Who doesn’t like french fries or potato chips? But before you take that bite, beware—those fried delectables are saturated in trans fats. Trans fats are oils that have undergone the process of hydrogenation either to preserve shelf life or due to exposure to high temperatures as in the case of fried food. While they taste great, studies have shown they significantly contribute to vascular inflammation.
While tasty and high in protein, meat carries with it advanced glycation end products (AGE). These are harmful compounds that are formed when protein or fat undergo a process called glycation, where they combine with sugar in the bloodstream. AGEs have also been found to accumulate in meats that have been exposed to high temperatures like those that have been grilled. As good as that BBQ tastes, the AGE found in the meat may be causing inflammation according to studies.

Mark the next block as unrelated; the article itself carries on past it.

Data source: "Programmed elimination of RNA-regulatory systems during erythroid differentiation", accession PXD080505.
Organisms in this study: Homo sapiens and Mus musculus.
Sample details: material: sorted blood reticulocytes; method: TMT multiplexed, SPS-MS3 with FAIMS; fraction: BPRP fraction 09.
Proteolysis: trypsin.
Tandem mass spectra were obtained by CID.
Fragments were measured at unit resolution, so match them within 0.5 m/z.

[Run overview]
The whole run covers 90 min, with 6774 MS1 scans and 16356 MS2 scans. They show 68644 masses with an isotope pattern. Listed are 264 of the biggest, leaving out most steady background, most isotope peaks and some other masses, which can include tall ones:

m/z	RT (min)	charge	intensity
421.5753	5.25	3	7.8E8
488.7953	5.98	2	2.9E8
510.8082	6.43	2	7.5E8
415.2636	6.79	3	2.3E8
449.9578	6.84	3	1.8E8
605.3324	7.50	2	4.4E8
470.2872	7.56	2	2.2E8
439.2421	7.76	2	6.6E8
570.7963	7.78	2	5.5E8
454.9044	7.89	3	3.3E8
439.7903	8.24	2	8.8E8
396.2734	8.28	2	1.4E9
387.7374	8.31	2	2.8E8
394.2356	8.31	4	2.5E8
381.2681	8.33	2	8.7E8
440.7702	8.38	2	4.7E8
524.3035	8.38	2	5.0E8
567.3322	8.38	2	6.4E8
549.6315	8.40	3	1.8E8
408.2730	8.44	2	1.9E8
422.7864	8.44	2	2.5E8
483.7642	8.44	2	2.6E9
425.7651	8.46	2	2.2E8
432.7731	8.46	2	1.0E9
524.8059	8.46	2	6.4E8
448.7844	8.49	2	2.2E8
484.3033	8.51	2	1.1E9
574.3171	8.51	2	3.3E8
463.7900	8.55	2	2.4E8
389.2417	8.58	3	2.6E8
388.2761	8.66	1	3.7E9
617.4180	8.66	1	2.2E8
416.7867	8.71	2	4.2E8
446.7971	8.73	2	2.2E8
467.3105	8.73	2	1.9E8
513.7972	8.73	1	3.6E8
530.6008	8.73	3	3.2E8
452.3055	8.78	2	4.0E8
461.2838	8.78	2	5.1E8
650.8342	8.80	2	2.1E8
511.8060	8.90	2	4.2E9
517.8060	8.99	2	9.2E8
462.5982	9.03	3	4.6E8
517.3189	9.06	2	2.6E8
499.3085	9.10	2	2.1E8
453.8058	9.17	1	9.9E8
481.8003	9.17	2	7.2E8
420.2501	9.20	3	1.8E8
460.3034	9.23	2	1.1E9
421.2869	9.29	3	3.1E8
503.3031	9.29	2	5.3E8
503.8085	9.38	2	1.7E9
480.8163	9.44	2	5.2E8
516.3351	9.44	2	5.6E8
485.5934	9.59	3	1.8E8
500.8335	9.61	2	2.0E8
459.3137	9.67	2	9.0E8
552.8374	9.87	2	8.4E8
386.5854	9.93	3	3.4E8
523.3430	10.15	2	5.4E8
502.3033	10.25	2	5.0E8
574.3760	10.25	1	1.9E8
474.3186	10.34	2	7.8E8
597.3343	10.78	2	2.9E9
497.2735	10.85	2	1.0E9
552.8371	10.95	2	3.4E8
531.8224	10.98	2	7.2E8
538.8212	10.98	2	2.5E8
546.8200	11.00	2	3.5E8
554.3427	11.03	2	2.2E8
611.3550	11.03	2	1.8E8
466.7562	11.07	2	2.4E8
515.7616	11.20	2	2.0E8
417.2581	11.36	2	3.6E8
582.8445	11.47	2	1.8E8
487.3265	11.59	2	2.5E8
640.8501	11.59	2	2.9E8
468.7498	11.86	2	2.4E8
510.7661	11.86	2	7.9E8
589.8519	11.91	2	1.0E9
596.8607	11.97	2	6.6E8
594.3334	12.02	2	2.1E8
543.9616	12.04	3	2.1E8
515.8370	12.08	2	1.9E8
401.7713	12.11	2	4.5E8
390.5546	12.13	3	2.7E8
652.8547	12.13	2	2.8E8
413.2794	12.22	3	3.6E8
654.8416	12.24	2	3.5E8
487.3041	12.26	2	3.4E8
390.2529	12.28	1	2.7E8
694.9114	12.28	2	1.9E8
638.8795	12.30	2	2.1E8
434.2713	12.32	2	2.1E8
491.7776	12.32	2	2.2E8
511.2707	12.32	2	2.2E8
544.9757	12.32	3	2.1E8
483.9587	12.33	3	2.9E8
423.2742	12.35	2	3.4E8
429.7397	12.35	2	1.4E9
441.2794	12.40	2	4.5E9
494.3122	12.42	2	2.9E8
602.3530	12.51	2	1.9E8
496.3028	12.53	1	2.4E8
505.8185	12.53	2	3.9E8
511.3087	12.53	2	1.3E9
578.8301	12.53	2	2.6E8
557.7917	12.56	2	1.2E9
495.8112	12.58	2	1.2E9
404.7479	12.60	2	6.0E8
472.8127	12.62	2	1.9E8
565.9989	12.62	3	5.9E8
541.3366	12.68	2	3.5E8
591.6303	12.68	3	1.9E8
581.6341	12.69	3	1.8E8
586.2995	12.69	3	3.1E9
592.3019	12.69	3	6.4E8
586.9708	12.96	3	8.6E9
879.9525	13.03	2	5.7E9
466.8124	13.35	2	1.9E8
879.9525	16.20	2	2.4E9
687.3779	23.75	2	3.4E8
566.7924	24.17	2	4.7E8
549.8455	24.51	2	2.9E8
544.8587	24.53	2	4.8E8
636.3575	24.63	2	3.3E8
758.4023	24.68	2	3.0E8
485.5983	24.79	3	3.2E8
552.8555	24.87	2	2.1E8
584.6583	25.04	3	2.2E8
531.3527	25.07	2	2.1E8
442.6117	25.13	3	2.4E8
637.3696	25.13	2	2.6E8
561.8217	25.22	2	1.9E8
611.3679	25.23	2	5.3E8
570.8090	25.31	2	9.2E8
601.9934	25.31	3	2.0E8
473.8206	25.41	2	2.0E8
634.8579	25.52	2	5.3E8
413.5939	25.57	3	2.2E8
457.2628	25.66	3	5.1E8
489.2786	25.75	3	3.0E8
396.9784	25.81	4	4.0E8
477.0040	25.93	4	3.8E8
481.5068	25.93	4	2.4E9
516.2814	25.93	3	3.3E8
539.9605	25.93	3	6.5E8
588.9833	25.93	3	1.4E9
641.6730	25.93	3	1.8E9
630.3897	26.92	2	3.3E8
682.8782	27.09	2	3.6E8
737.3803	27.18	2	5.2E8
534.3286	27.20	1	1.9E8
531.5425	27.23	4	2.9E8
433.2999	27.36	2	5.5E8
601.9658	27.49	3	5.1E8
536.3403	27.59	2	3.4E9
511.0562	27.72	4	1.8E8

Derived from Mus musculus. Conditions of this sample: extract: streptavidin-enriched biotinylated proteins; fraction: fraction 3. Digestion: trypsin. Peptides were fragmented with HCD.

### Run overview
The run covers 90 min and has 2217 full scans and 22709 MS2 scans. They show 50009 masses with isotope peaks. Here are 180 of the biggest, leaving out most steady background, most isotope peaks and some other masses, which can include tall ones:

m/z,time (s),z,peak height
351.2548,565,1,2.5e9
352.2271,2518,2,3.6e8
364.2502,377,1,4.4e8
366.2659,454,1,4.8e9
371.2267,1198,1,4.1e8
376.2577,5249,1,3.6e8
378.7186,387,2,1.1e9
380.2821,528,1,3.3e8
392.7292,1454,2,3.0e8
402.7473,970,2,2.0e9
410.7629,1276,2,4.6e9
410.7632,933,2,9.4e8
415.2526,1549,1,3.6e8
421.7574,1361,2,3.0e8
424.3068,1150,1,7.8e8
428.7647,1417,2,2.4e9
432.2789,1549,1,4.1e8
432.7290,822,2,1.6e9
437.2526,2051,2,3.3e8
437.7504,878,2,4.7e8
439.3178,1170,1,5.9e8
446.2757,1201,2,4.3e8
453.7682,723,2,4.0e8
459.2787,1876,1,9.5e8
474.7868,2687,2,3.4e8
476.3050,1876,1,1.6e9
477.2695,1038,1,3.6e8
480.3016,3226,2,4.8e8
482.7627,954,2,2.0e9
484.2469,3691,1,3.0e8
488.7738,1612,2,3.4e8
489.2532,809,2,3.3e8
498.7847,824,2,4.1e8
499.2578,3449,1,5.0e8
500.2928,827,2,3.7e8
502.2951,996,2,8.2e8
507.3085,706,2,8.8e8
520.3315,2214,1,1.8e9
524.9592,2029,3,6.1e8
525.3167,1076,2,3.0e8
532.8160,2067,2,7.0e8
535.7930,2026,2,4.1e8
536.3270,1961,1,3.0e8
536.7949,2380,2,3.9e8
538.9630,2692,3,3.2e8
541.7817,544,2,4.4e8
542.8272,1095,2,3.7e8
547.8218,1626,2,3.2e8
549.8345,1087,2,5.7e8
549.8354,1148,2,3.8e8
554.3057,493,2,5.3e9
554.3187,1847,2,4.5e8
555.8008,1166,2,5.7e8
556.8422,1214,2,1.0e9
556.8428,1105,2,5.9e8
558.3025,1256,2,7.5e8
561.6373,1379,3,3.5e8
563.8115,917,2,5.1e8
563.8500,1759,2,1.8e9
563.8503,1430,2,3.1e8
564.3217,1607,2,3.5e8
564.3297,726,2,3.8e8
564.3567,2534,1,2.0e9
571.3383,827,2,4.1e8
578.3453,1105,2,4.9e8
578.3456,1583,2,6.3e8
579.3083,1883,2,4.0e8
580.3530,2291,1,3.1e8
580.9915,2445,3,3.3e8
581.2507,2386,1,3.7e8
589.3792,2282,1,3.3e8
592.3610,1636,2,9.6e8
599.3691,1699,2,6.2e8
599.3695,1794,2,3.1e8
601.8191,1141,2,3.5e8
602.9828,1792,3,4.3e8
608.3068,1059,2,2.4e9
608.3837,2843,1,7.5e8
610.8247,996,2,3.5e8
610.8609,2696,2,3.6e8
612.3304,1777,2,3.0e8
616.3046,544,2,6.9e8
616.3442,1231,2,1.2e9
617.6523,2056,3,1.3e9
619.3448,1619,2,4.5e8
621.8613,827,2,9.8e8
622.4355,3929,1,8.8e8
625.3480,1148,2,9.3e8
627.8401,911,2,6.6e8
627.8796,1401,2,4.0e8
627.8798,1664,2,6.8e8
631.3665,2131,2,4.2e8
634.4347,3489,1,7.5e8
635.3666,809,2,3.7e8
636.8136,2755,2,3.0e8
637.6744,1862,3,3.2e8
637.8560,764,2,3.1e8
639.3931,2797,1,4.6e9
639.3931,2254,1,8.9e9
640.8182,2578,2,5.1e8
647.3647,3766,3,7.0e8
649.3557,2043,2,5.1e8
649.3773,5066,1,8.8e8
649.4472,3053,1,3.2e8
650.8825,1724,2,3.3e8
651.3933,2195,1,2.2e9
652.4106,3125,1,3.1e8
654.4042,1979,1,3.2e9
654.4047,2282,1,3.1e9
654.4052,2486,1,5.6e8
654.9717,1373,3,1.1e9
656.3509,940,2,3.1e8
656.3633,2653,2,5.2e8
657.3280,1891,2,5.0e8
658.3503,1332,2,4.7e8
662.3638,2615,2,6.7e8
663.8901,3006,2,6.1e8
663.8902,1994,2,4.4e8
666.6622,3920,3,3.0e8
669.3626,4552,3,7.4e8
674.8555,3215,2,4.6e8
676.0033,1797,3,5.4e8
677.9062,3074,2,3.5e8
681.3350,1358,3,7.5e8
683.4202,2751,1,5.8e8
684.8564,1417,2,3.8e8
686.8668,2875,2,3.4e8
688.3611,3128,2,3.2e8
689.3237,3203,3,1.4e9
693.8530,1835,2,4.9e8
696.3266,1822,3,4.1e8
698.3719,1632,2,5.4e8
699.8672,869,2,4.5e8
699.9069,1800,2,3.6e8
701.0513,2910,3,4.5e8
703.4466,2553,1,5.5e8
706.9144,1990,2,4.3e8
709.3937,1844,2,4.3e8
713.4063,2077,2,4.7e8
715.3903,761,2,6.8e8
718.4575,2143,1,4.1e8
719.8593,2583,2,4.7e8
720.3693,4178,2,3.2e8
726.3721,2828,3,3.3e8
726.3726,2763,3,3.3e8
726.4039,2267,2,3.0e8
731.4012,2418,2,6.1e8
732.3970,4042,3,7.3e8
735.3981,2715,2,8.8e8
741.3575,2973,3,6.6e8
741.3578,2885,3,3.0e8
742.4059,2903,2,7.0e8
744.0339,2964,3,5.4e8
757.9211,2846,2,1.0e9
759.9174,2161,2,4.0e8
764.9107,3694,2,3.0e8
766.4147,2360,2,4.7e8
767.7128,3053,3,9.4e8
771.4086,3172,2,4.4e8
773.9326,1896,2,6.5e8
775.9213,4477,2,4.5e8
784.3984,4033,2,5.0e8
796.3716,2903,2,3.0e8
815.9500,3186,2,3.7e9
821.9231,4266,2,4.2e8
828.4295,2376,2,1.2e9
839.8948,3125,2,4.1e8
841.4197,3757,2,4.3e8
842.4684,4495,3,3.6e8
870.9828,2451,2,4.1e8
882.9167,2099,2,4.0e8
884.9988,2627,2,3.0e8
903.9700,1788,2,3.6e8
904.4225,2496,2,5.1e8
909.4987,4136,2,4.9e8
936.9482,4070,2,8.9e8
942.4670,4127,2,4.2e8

All you pasta lovers out there may want to think twice before getting that second helping of noodles. According to research out of Queen’s University, Ontario, processed carbohydrates like those found in refined flours may create an inflammatory microbiota in the upper gastrointestinal tract. This insight came about while studying the diets of ancestral hominids, who maintained a relatively low carbohydrate diet, consisting mainly of potatoes and fruits. The carbohydrates in our ancestors diets also tended to be less processed, than those found in our foods today.
Vegetable and Seed Oils
Surprising to some, vegetables sources can also contribute to inflammation. However, before you toss out those carrot sticks, note that this is only referring to oils derived from vegetables and seeds such as corn, soy, or sunflower oil. These oils are referred to as poly-unsaturated fats and until recently were considered a heart healthy alternative to traditional fats derived from milk and animal products. This is due to their ability to reduce cholesterol. However, recent research has shown that cholesterol can be beneficial if sugar intake is curbed. Vegetable seed oils are high in Omega-6 fatty acids, not the healthier Omega-3 fatty acids found in other oils such as olive oil. Research suggests that high intake of Omega-6 fatty acids can actually increase chronic inflammation.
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